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ISHS Acta Horticulturae 1130: XXIX International Horticultural Congress on Horticulture: Sustaining Lives, Livelihoods and Landscapes (IHC2014): International Symposia on the Physiology of Perennial Fruit Crops and Production Systems and Mechanisation, Precision Horticulture and Robotics

Influence of tree-adapted flower thinning on apple yield and fruit quality considering cultivars with different predisposition in fructification

Authors:   M. Pflanz, R. Gebbers, M. Zude
Keywords:   precision horticulture, mechanical thinning, crop load, alternative bearing
DOI:   10.17660/ActaHortic.2016.1130.90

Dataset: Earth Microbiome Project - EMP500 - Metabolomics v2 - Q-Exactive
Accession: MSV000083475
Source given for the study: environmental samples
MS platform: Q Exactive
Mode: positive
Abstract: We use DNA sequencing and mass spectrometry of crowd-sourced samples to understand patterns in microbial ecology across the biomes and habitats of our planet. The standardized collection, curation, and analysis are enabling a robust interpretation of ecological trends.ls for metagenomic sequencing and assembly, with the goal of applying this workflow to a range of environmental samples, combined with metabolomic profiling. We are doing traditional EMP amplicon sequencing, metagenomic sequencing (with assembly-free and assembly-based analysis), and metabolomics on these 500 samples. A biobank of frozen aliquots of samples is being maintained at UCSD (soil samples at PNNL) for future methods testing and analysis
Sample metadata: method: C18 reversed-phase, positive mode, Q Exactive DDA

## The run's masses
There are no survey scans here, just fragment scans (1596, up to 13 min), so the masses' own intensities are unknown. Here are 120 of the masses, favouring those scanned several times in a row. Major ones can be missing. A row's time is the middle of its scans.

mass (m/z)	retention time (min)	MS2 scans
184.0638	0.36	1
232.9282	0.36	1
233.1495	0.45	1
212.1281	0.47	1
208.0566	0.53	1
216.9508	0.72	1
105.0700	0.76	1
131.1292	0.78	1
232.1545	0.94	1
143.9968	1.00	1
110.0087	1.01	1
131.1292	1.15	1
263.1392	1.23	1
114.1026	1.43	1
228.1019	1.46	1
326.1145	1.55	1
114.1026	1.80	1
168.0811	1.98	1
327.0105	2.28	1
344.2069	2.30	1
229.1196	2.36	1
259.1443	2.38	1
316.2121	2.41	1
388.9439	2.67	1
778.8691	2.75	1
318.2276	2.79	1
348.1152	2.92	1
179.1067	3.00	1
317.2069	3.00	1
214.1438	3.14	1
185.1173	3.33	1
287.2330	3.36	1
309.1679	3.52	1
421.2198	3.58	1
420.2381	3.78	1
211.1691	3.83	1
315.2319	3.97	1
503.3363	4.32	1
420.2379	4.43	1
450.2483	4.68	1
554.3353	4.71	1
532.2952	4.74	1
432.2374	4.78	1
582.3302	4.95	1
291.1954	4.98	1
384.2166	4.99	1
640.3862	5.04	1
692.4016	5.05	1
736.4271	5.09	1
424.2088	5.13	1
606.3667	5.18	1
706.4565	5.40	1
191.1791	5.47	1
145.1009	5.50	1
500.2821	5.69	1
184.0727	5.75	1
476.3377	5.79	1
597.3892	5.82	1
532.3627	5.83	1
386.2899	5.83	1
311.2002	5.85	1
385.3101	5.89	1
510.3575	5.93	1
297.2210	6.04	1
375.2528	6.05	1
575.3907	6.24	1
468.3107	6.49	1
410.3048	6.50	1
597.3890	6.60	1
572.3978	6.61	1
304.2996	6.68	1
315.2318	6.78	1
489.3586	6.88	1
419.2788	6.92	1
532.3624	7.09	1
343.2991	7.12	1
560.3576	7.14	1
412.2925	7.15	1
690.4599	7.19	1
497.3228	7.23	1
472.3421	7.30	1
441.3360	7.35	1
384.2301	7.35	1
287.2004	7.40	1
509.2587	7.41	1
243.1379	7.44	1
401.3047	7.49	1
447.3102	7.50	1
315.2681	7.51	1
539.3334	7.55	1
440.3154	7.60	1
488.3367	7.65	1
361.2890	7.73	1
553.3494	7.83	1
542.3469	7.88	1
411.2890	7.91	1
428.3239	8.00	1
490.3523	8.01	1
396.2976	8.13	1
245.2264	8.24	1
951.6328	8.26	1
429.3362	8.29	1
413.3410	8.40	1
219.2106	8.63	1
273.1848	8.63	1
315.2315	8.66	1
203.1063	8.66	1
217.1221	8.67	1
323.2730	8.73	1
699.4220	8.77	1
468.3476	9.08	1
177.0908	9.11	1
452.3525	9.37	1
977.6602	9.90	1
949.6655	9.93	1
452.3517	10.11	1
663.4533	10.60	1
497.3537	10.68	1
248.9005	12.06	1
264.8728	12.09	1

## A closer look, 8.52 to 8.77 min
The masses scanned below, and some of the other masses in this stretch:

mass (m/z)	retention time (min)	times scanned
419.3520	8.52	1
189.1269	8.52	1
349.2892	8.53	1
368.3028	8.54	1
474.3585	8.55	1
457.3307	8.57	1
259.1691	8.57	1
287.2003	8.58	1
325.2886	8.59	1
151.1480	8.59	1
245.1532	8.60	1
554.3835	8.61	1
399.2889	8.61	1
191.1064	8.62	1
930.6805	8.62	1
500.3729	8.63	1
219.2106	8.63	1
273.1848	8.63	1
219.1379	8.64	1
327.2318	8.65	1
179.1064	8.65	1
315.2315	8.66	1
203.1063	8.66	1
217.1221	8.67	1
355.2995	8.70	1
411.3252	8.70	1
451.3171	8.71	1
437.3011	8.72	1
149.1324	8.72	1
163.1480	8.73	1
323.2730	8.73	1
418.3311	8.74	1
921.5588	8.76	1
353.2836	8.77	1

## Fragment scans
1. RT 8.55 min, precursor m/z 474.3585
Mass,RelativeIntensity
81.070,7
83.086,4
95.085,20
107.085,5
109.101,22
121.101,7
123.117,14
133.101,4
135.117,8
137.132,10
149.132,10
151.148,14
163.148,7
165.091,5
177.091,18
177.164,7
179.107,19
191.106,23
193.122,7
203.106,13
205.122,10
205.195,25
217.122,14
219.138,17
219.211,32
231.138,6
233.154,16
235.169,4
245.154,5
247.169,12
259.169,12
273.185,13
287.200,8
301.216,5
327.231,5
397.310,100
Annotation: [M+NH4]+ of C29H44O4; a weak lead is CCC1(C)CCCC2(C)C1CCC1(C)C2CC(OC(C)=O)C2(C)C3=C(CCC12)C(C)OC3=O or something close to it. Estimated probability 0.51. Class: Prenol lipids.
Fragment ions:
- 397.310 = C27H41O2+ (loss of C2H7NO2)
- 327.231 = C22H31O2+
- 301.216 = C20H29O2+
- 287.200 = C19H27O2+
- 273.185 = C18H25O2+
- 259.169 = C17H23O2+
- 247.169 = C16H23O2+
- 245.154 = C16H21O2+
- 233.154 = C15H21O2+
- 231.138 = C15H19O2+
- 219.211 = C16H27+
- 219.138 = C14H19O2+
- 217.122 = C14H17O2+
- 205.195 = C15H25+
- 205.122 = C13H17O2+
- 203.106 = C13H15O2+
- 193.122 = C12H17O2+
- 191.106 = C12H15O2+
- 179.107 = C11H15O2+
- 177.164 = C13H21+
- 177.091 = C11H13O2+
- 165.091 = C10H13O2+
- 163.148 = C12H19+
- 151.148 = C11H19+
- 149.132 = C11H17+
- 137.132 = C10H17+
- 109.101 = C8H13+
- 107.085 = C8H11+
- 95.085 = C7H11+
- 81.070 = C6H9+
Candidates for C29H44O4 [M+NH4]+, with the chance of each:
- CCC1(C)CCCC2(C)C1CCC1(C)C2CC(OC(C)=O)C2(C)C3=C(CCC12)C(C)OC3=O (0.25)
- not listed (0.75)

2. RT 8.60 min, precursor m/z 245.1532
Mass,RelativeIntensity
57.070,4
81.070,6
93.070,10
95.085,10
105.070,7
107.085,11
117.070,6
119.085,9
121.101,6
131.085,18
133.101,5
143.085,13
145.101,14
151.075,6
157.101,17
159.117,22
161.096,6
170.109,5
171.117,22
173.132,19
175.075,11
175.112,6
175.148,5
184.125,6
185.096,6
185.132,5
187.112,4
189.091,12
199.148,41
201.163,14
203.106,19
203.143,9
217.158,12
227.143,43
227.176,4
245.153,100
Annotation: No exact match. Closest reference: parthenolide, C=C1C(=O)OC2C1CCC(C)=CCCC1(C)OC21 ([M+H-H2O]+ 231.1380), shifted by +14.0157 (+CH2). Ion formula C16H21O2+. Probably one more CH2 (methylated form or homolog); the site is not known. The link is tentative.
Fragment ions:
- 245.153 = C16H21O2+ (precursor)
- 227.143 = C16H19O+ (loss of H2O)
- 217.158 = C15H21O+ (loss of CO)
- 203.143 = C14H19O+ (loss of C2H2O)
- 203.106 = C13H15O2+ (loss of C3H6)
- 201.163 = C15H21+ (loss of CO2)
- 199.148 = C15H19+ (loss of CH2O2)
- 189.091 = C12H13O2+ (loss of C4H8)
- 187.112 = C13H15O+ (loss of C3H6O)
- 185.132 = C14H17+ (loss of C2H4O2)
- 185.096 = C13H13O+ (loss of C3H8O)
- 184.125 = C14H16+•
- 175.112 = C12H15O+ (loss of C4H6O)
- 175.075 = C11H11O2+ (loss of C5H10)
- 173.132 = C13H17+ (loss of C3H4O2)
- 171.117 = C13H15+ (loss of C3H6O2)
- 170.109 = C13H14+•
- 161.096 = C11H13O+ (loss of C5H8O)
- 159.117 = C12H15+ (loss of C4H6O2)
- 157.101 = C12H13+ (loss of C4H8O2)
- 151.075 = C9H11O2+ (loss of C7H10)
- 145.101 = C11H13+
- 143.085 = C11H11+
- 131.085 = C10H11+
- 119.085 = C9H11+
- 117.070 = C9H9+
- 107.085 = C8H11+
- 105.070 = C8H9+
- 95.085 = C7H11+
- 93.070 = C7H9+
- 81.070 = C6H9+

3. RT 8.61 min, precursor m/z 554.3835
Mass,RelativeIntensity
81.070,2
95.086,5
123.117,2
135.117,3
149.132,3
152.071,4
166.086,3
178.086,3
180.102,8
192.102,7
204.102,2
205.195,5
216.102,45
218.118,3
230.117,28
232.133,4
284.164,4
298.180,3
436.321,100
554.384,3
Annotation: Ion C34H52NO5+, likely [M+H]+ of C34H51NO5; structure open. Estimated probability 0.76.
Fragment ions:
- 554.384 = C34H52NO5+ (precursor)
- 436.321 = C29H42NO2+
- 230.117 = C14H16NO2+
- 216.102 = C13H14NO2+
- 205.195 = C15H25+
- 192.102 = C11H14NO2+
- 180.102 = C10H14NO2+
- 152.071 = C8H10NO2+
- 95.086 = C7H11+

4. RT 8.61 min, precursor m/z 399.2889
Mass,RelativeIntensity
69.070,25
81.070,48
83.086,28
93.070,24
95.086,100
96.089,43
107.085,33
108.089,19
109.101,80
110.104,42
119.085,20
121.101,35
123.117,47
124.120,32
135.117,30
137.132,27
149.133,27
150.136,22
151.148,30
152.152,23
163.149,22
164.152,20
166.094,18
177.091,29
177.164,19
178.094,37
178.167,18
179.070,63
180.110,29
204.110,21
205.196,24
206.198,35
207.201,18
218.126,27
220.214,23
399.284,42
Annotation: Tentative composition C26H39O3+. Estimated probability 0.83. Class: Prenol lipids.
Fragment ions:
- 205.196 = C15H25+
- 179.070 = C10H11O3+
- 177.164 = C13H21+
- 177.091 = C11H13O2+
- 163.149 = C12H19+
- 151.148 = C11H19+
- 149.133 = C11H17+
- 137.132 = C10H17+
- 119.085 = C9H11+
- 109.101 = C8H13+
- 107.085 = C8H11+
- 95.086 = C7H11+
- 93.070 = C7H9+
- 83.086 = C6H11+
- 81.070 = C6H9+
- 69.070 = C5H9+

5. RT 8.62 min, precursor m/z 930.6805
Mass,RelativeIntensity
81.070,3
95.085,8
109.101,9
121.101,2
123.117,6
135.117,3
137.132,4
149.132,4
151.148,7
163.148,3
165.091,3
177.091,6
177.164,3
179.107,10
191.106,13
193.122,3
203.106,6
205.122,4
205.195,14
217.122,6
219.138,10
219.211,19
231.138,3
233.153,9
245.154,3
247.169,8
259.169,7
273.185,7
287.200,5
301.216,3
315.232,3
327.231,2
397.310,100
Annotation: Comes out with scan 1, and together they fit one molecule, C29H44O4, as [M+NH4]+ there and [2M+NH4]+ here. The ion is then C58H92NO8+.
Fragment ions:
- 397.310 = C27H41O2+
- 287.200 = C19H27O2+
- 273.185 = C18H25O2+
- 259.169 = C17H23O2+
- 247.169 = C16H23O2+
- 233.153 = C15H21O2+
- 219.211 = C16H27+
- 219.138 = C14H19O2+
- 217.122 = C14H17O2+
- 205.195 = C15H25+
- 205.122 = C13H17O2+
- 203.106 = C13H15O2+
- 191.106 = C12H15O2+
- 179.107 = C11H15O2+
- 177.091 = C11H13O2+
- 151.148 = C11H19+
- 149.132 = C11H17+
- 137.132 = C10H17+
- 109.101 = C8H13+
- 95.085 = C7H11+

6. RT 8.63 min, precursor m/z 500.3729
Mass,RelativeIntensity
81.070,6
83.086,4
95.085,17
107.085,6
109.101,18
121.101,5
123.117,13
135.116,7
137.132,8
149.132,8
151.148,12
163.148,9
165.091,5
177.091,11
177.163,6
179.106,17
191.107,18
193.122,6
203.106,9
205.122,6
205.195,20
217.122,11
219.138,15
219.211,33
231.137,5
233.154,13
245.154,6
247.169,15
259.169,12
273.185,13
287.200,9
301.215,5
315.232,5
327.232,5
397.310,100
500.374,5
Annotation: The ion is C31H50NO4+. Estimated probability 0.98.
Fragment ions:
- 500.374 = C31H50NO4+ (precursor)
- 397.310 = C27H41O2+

Production of fruit providing high quality, good storability and long term consistent yields requires regulation of the crop load on fruit trees by reducing the number of flowers. Due to several disadvantages of chemical thinning, mechanical approaches have become preferable. Despite the spatial variation of flower set between the trees, current thinning systems work with uniform intensities throughout the orchard. Uniform thinning intensity causes excessive thinning at some of the tress, while trees with exhaustive flower set might be “under-thinned”. A new mechanical system for flower thinning combines (i) camera based sensor for identifying the flower density in situ; (ii) a mobile geographic information system, which includes (iii) a decision support system for determining the optimum thinning intensity based on the actual flower density and ancillary data (yield, soil); and (iv) the mechanical thinning unit. Field trials have been conducted on Malus × domestica Borkh. 'Elstar' and 'Pinova' to quantify the relation between the string thinner's rotational speed per minute (RPM) and the number of flowers, the yield and fruit quality parameters from single trees. A slight improvement of fruit quality in terms of yield of medium fruit sizes of >65 mm and a significant increase of soluble solids content were obtained at average optimum thinning intensities of 286 RPM for 'Elstar' and 296 RPM for 'Pinova'. Considering the individual flower density per tree, low flower density (200 tree-1) needed 247 RPM for 'Elstar' and 240 RPM for 'Pinova' to maximize yield of fruits larger 65 mm. Excessive flowering (1000 tree-1) required intensities of 306 and 310 RPM for 'Elstar' and 'Pinova', respectively. The economic impact of adaptive thinning will depend on the variability within the orchard. Based on data from one season, the yield of marketable fruits could be improved by 5%. Moreover, this evaluation does not account for the benefits from supressing alternate bearing.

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